Israel third only to U.S. and China in Covid-19 solutions, says life sciences expert

"We don't talk anymore about devices or drugs. We talk about healthtech convergence, which for me is the future," explains Dr. Laurent Choppe, Managing Partner at Cukierman & Co. Life Sciences

Allon Sinai 14:2817.07.20
The convergence between healthcare and high technology is the next phase in the evolution of life sciences innovation, says Dr. Laurent Choppe, Managing Partner at Cukierman & Co. Life Sciences, the life sciences arm of the leading investment house. But for anyone hoping that healthtech will solve the Covid-19 crisis anytime soon, Choppe has got little good news, saying that at the very best a vaccine will be available during the first quarter of 2021.


Choppe, who splits his time between Israel and Switzerland, knows what he's talking about when it comes to coronavirus, and not just because of his medical background or the fact that he has been keeping close tabs on life sciences progression for decades. Choppe’s mother was hospitalized in Israel three months ago after contracting Covid-19. Fortunately, she made a full recovery and Choppe said that she was recently checked and it was determined that she is still carrying coronavirus antibodies. However, he said he knows of other cases diagnosed at the same time who no longer have antibodies, which is an example of another challenge with major implications presented by the Covid-19 pandemic.


"The majority of cases in Israel today are infected people without symptoms. You have tens of thousands people tested and thousands of positive cases identified and from what I see either the virus is maybe less powerful or that it is mainly young people being infected so it is less aggressive on them while the older population is being very protective," Choppe told CTech. The fact there are fewer serious cases and less people requiring respiratory assistance has actually made clinical trials of medication for Covid-19 more complicated. "You need to move from country to country following the pandemic which is today more in the U.S. and South America. It is very complicated to follow," said Choppe. "For a vaccine it is even more complicated because the trial takes a long time as you don't see immediate results the way you do with other drugs.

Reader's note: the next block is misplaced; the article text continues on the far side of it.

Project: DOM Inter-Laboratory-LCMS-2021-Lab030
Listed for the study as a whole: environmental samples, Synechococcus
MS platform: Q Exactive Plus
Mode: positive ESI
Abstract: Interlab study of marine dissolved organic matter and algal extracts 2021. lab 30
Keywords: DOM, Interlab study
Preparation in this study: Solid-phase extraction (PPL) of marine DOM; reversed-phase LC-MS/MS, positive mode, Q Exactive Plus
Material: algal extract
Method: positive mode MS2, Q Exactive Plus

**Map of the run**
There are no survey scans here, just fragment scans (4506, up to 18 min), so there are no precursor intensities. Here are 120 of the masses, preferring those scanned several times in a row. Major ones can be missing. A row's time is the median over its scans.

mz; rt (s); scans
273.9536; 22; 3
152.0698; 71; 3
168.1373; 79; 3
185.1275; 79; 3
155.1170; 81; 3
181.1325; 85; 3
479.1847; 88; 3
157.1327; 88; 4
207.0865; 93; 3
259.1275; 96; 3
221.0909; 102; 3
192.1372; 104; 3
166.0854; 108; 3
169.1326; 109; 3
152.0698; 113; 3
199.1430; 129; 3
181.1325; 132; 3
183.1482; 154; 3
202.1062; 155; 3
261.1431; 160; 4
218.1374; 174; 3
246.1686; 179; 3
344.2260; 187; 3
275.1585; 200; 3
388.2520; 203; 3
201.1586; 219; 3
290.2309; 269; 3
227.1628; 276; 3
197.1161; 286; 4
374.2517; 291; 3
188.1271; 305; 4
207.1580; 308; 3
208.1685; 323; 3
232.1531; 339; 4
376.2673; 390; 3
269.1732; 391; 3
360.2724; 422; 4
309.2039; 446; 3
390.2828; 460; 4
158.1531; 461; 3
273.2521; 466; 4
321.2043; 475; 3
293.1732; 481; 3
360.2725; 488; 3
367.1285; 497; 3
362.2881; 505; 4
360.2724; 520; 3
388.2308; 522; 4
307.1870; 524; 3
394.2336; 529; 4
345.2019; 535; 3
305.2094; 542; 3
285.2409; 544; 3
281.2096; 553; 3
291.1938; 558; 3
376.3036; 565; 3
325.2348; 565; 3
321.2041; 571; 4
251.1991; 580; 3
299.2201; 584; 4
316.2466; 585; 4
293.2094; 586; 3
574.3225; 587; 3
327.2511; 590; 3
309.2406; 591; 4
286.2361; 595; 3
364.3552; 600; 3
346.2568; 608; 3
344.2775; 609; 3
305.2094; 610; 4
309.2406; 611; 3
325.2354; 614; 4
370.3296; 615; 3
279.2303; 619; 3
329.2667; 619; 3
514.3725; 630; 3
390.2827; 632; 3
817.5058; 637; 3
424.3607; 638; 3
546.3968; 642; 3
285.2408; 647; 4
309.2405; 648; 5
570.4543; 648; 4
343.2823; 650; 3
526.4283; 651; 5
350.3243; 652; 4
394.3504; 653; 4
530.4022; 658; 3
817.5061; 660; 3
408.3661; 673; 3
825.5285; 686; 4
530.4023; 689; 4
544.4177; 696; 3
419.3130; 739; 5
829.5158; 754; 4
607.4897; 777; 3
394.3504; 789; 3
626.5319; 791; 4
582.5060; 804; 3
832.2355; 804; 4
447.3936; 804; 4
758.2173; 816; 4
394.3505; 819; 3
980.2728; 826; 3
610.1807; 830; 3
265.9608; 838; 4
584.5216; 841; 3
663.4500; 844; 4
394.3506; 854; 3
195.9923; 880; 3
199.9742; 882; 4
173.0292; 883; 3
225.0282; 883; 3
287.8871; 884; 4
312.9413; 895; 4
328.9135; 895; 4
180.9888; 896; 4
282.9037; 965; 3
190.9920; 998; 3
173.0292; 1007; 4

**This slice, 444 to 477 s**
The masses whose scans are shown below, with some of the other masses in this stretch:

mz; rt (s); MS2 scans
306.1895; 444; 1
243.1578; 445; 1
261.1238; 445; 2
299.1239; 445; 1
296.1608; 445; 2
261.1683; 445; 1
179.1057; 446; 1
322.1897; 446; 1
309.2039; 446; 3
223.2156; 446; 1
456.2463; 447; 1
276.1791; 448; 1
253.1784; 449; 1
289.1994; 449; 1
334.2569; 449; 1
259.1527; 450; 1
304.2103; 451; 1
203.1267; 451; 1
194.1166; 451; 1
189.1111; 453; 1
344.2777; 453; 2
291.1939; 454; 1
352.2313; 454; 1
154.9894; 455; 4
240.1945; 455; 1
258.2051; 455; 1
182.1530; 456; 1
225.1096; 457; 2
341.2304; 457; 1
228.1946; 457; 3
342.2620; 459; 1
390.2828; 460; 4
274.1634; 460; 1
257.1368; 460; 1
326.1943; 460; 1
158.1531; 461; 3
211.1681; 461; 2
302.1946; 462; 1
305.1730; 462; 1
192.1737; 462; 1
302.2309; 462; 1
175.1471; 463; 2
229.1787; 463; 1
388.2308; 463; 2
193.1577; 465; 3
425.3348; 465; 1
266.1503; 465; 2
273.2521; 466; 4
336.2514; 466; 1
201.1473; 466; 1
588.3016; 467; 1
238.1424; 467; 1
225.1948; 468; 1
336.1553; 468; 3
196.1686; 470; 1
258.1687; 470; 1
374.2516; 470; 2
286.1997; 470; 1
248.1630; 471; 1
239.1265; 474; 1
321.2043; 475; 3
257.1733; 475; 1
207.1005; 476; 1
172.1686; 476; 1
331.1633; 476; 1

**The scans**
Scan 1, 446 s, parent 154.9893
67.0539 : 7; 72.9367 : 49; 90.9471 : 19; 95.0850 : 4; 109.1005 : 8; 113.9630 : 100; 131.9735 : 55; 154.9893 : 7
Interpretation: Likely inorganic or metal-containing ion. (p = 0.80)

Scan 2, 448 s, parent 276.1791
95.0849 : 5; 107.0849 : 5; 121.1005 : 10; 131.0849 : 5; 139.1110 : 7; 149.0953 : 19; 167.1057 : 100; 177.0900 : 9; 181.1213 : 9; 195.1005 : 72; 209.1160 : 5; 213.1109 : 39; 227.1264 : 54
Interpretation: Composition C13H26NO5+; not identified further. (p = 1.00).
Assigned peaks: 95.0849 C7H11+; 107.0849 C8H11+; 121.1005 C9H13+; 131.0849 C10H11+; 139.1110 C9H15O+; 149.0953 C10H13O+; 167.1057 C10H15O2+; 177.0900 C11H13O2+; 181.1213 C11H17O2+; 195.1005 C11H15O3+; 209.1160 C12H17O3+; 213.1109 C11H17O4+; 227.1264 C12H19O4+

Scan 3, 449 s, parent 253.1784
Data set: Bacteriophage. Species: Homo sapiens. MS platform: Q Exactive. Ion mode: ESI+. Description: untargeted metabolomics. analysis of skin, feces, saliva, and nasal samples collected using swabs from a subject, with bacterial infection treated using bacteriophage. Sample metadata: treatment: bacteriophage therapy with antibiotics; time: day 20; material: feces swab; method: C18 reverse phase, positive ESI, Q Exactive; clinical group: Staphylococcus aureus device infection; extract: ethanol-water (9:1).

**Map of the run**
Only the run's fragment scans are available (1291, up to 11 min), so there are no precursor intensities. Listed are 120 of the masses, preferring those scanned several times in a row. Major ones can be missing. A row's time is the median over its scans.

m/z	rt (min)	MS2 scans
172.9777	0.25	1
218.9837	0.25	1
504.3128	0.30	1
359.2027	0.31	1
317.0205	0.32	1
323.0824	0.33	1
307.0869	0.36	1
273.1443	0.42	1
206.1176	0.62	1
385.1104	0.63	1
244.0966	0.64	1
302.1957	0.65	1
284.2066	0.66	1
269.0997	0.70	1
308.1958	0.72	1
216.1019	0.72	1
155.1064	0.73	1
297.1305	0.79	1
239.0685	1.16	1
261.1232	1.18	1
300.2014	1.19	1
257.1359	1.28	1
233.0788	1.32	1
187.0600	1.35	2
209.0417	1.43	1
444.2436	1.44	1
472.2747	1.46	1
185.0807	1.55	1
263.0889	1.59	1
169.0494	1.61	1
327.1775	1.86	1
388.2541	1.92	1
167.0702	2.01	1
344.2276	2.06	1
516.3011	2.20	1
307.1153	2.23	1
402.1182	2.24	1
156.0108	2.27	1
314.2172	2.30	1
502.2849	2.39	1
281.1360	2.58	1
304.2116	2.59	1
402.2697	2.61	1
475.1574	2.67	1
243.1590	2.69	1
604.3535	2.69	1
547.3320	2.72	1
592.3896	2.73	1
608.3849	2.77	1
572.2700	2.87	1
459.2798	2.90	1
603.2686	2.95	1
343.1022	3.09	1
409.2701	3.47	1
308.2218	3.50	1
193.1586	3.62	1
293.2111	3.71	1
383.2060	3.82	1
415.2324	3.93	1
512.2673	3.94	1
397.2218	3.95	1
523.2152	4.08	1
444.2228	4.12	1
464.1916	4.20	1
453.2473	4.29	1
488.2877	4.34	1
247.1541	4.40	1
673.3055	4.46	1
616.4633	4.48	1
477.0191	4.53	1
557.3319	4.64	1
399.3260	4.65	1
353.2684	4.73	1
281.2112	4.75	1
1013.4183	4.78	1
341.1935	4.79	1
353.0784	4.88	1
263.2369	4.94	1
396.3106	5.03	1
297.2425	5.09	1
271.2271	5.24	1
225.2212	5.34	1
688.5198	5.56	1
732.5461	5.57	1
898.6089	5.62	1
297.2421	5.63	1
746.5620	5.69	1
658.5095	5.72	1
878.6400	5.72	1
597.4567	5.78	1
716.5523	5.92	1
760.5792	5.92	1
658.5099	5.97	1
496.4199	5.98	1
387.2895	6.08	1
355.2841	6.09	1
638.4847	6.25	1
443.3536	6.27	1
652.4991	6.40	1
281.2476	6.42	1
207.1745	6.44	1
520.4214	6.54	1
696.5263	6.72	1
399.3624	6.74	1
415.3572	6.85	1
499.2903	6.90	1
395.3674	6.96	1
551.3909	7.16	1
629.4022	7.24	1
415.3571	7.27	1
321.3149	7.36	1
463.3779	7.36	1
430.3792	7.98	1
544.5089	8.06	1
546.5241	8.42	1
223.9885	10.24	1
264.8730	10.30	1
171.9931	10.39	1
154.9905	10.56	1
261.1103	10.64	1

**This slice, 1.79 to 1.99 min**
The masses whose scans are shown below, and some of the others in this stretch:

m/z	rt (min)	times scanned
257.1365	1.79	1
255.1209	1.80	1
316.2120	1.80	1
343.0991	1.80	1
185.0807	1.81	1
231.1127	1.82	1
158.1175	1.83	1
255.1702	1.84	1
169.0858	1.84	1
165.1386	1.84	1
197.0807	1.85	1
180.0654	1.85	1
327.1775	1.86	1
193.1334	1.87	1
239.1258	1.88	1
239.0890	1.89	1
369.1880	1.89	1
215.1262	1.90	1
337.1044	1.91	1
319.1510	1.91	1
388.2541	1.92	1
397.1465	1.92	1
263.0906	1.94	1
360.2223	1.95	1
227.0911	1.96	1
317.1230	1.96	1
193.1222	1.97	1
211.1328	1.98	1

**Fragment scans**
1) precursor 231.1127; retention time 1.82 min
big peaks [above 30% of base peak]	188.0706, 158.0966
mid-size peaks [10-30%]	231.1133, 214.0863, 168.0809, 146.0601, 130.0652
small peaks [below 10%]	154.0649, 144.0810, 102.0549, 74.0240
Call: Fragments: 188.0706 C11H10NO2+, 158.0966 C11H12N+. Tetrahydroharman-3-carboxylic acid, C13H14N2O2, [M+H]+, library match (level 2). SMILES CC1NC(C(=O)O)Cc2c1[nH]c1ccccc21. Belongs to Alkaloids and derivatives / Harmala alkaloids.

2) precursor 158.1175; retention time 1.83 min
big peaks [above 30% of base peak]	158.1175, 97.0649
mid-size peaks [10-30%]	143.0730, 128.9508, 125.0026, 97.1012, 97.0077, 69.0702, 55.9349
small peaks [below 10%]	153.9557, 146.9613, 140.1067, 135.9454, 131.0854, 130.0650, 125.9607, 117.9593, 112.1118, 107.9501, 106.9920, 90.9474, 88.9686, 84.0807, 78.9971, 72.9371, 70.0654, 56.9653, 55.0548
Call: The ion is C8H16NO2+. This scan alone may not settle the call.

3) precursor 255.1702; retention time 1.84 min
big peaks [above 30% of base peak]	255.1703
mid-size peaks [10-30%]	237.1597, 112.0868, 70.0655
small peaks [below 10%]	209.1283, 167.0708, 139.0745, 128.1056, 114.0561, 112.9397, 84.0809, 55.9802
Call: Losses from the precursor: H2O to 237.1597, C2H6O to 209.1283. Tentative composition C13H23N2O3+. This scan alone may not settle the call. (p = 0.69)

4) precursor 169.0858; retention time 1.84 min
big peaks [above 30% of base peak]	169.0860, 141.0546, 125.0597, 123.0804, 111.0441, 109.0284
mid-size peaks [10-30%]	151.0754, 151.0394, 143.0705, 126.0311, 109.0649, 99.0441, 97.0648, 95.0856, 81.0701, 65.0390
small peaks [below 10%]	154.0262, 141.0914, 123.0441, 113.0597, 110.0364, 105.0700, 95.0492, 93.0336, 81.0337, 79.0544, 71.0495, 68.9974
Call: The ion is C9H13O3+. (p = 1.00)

Dr Laurent Choppe, Managing Partner at Cukierman & Co. Life Sciences. Photo: Sachs Associates Dr Laurent Choppe, Managing Partner at Cukierman & Co. Life Sciences. Photo: Sachs Associates

"There will be several vaccines because companies are developing them from different angles of the immune response," added Choppe. "The regulatory system will help to get fast approvals, but I don't see anything before Q1 next year, assuming it works. If what they are trying today on a big number of patients doesn't work, which is very often the case, it could be even later and there is no way to speed it up. You need to show that the vaccine is protecting people for a certain time. If it protects a person for one month nobody will use it. You need to show it works for six months, a year, or more."


Many Israeli startups and companies have thrown themselves into the Covid-19 vertical, with Choppe saying that of the 1,600 life sciences companies in the country, around 180 are either fully or partially dedicated to coronavirus.


"It is coming from the base of the life sciences companies in Israel, but also from the fact that we have more and more convergence programs between software and engineering and the vibrant life sciences ecosystem," said Choppe. "When you merge these two types of technologies you get very interesting new fields of life science like robotics, telemedicine, digital diagnostics, digital therapeutics, regenerative medicine and more."


Choppe said that Israeli companies are proposing the most solutions for the current crisis after the U.S. and China. "One of the foundations of the Israeli tech industry and life sciences sector is that they are fast movers. The support system in the country, like the Israel Innovation Authority and incubators, together with the local specialized funds, help entrepreneurs to be very fast. Except in the U.S. where they have almost unlimited financial capacity, and in China where they have vaccine and drug initiatives that are heavily funded by public traded companies and the Chinese government, I would say the third country proposing solutions is definitely the state of Israel. I'm not including the big pharma and big medtech companies because they are big multinationals that don't belong to a country. I'm talking about local initiatives and startups. Israel stands out with its number of ideas, how fast they become a reality and of course the fact there is a lot of foreign investments."